This proposed training plan will provide high-quality professional development for the applicant through the pursuit of experiments designed to determine the impact of chronic exercise, physical inactivity, and cardiovascular disease on mechanisms that mediate endothelial cell function, with the goals of addressing a critical barrier to our current understanding of cardiovascular disease and eventual application of these mechanisms towards the clinical treatment and prevention of cardiovascular disease. The isoenzyme 6- phosphofructo-2-kinase/fructose-2,6-bisphosphatase 3 (PFKFB3) regulates glycolytic metabolism and is essential for endothelial cell function. Understanding the role of PFKFB3 in endothelial cell metabolism and function has recently emerged, and as a result the current literature merely describes the effect of cardiovascular disease on perturbations in endothelial cell metabolism and function. Research identifying the mechanisms underlying the development of cardiovascular disease-induced deregulations in endothelial cell metabolism and function are non-existent. Indeed, a lack of chronic exercise (physical inactivity) reduces endothelial function and increases the risk for cardiovascular disease, whereas chronic exercise training ameliorates cardiovascular disease risk and enhances vascular function. The possibility that chronic exercise may confer protection against cardiovascular disease through functional adaptations in endothelial cell metabolism has not been addressed. Therefore, the overall goal of the present application, in combination with carefully integrated career development activities and mentors with expertise in biology, cell metabolism, and exercise physiology, is to describe the extent to which endothelial metabolism mediates the function of endothelial cells across a spectrum of cardiovascular disease risk, from the atheroprotective effects conferred through chronic exercise at one end, to the physical inactivity-induced manifestation of endothelial dysfunction in the middle, to overt cardiovascular disease on the other end as an extreme. Serum samples collected from individuals who perform chronic exercise, physically inactive but healthy participants, and patients with overt cardiovascular disease will be cultured on human umbilical vein endothelial cells to isolate the effect of circulating factors on endothelial cell metabolism and function. In the final set of experiments, serum from the aforementioned populations will be cultured on human umbilical vein endothelial cells with PFKFB3 either overexpressed or knocked down to determine how alterations in endothelial cell metabolism mediate endothelial cell function across the spectrum of cardiovascular disease risk. Identifying the role of endothelial metabolism in vascular homeostasis will have far broader implications than exercise alone, with the results of the proposed experiments addressing a critical barrier to our current understanding of cardiovascular disease and eventual application of these mechanisms to viable therapeutic interventions designed to ameliorate and prevent cardiovascular disease.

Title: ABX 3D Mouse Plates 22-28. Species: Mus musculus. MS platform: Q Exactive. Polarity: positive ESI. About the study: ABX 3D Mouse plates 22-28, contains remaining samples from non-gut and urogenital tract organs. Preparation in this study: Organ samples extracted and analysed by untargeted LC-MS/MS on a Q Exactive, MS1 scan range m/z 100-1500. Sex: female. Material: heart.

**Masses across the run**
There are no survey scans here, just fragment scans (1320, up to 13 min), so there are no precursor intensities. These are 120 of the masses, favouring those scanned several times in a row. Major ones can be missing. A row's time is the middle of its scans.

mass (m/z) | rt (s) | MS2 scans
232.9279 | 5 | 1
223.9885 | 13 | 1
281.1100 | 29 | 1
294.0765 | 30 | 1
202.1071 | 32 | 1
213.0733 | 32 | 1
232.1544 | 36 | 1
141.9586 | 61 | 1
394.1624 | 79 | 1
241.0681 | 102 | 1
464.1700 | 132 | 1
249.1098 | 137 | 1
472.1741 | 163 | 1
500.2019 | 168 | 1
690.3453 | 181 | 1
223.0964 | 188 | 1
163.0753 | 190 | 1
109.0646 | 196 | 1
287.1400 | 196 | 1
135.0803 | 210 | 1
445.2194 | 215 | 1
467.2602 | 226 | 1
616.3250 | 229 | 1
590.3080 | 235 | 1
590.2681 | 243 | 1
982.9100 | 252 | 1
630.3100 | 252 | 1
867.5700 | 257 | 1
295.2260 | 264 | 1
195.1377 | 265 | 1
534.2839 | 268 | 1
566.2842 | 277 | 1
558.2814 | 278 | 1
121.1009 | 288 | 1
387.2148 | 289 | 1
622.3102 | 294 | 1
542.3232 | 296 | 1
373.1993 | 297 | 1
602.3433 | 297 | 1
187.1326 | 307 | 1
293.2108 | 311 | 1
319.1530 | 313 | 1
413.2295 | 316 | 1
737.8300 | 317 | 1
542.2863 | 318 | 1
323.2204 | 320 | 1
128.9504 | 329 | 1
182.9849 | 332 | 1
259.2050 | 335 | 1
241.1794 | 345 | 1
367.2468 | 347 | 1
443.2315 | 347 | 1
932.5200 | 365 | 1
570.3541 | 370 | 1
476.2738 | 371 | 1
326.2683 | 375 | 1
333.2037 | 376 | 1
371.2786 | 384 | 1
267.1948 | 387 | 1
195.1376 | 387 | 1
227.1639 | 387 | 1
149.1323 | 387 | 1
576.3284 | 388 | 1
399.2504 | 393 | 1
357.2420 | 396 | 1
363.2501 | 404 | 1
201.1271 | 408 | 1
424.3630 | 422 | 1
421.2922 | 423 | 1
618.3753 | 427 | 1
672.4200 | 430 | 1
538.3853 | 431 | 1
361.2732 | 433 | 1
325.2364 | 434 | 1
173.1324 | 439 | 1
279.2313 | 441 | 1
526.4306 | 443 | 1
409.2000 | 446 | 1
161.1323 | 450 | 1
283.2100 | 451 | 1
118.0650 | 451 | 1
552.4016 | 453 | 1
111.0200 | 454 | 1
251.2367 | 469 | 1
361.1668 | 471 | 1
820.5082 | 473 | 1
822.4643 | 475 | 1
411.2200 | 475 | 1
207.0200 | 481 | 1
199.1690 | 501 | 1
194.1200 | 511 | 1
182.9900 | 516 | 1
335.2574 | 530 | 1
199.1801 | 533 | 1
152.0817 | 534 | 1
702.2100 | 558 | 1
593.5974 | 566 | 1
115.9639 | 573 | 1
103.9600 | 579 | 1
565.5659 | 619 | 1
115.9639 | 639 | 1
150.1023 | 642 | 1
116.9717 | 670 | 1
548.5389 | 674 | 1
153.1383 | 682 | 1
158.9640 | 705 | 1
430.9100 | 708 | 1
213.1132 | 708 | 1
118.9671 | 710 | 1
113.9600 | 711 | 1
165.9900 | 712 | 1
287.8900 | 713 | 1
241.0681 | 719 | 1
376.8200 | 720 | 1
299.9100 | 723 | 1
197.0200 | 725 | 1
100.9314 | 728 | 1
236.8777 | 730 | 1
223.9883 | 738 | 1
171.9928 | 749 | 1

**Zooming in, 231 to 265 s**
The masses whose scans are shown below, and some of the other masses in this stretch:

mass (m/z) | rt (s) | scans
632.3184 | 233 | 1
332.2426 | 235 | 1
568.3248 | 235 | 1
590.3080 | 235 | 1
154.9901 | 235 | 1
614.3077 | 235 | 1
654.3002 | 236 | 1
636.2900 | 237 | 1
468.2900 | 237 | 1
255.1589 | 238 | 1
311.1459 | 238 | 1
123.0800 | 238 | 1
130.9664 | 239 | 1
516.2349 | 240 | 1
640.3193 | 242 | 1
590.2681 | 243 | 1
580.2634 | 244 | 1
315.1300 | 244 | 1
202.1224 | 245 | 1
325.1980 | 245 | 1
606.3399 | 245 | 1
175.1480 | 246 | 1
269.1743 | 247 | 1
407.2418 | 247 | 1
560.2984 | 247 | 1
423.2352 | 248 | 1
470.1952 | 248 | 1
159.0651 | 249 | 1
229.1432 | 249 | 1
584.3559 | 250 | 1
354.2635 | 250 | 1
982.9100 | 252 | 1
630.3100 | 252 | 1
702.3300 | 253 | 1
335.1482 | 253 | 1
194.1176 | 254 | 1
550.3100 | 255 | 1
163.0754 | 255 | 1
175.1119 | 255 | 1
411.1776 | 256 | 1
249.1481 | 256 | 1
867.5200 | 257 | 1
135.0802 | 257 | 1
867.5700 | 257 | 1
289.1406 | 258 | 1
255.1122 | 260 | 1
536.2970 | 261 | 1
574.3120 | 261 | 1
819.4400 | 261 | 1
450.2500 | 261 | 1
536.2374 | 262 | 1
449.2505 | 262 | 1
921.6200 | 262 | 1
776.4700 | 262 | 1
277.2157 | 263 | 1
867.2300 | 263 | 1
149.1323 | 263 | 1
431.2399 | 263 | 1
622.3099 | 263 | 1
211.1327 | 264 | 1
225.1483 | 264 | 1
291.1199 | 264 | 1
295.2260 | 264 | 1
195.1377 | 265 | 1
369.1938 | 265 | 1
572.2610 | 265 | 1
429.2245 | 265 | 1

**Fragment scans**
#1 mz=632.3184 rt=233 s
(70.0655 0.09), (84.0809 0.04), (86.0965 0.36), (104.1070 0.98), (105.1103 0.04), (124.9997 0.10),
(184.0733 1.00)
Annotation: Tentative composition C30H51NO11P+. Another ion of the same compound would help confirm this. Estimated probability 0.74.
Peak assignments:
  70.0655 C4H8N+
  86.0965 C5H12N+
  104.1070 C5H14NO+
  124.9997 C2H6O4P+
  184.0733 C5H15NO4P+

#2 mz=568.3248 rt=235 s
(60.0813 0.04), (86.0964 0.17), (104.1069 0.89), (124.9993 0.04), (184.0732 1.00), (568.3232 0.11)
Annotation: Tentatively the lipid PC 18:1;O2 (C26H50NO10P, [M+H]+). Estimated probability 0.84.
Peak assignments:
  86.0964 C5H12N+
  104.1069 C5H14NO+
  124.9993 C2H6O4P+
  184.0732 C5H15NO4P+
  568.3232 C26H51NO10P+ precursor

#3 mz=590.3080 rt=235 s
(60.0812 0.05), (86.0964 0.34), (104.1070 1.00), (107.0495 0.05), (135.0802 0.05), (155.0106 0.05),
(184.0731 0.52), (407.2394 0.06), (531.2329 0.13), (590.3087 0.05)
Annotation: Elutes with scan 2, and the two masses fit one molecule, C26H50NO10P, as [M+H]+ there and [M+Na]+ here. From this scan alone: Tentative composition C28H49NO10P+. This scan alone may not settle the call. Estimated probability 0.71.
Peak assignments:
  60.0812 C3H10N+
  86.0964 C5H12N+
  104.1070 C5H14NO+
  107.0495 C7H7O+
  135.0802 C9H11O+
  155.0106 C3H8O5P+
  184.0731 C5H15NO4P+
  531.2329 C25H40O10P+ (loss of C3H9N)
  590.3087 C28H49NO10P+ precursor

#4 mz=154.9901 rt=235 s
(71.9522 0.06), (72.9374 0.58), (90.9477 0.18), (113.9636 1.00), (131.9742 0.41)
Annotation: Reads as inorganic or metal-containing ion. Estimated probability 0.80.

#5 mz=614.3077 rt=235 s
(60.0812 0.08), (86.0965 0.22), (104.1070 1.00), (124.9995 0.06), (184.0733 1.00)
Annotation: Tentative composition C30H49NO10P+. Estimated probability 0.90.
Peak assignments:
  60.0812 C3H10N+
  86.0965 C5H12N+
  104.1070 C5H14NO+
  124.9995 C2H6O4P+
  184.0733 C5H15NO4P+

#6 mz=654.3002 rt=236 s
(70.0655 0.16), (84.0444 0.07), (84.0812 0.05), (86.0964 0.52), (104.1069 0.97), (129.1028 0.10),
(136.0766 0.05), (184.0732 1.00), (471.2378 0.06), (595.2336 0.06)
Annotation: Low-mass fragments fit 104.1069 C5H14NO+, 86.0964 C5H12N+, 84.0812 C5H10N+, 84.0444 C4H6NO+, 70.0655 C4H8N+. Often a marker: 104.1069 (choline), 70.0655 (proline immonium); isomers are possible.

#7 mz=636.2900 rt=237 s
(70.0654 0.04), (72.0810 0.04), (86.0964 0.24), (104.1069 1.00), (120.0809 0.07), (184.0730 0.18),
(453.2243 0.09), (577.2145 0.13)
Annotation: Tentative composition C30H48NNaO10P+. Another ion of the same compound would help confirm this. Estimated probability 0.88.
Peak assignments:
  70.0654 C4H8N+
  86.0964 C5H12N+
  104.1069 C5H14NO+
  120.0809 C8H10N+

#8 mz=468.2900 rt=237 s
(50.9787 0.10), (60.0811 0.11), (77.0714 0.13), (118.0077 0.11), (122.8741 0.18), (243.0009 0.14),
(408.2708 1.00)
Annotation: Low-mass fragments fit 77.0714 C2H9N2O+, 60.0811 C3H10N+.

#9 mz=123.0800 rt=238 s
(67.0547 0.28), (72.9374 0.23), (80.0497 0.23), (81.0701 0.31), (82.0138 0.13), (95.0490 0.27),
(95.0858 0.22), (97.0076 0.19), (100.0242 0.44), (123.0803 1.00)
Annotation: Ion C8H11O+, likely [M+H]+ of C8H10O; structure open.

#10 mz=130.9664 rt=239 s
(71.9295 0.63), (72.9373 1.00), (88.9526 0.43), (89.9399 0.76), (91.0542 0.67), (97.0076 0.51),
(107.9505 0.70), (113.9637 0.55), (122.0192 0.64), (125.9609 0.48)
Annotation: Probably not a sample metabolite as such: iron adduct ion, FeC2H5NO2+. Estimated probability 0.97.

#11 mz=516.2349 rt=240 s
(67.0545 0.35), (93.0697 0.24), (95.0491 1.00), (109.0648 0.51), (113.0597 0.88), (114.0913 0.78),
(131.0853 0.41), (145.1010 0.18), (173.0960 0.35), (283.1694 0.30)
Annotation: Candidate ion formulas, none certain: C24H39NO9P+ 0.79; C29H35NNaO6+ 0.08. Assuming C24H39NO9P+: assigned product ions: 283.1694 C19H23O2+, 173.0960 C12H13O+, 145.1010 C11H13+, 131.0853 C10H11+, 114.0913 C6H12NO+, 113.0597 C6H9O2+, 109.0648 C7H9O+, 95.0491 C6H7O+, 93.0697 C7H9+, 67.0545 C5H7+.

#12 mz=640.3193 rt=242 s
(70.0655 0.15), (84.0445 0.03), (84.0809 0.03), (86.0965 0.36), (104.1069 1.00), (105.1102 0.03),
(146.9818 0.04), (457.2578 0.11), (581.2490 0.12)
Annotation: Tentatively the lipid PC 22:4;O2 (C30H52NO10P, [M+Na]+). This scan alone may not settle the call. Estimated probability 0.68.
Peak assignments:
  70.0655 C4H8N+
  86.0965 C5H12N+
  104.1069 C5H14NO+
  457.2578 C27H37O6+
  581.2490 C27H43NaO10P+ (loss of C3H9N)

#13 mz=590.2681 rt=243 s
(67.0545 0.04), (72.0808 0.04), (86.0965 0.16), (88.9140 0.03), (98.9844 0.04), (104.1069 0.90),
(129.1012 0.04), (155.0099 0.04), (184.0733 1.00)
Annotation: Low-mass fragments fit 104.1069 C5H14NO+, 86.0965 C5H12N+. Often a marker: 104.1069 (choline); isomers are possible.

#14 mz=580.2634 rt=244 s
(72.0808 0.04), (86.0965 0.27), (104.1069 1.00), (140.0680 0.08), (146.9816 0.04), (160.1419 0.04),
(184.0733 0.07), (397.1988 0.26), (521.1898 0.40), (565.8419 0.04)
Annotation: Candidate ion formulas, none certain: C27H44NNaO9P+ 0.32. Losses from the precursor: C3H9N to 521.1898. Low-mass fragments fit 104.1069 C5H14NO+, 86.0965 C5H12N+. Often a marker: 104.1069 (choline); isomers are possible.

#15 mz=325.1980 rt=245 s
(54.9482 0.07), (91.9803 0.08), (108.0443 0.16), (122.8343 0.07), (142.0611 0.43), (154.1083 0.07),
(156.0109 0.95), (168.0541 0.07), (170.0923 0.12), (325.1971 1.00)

Endothelial cells regulate vascular function and alterations in endothelial metabolism represent a critical step towards the development of cardiovascular disease, however the precise mechanisms governing these changes are not fully understood. This proposal includes experiments designed to characterize the influence of exercise training-induced and cardiovascular disease-induced circulating factors on endothelial cell function and determine the extent to which metabolism mediates these effects. Identifying the role of endothelial cell metabolism in vascular homeostasis will have far broader implications than exercise alone, such as informing pharmaceutical research, understanding endothelial dysfunction in aging and disease, and potentially translate into viable therapeutic interventions designed to ameliorate and prevent cardiovascular disease.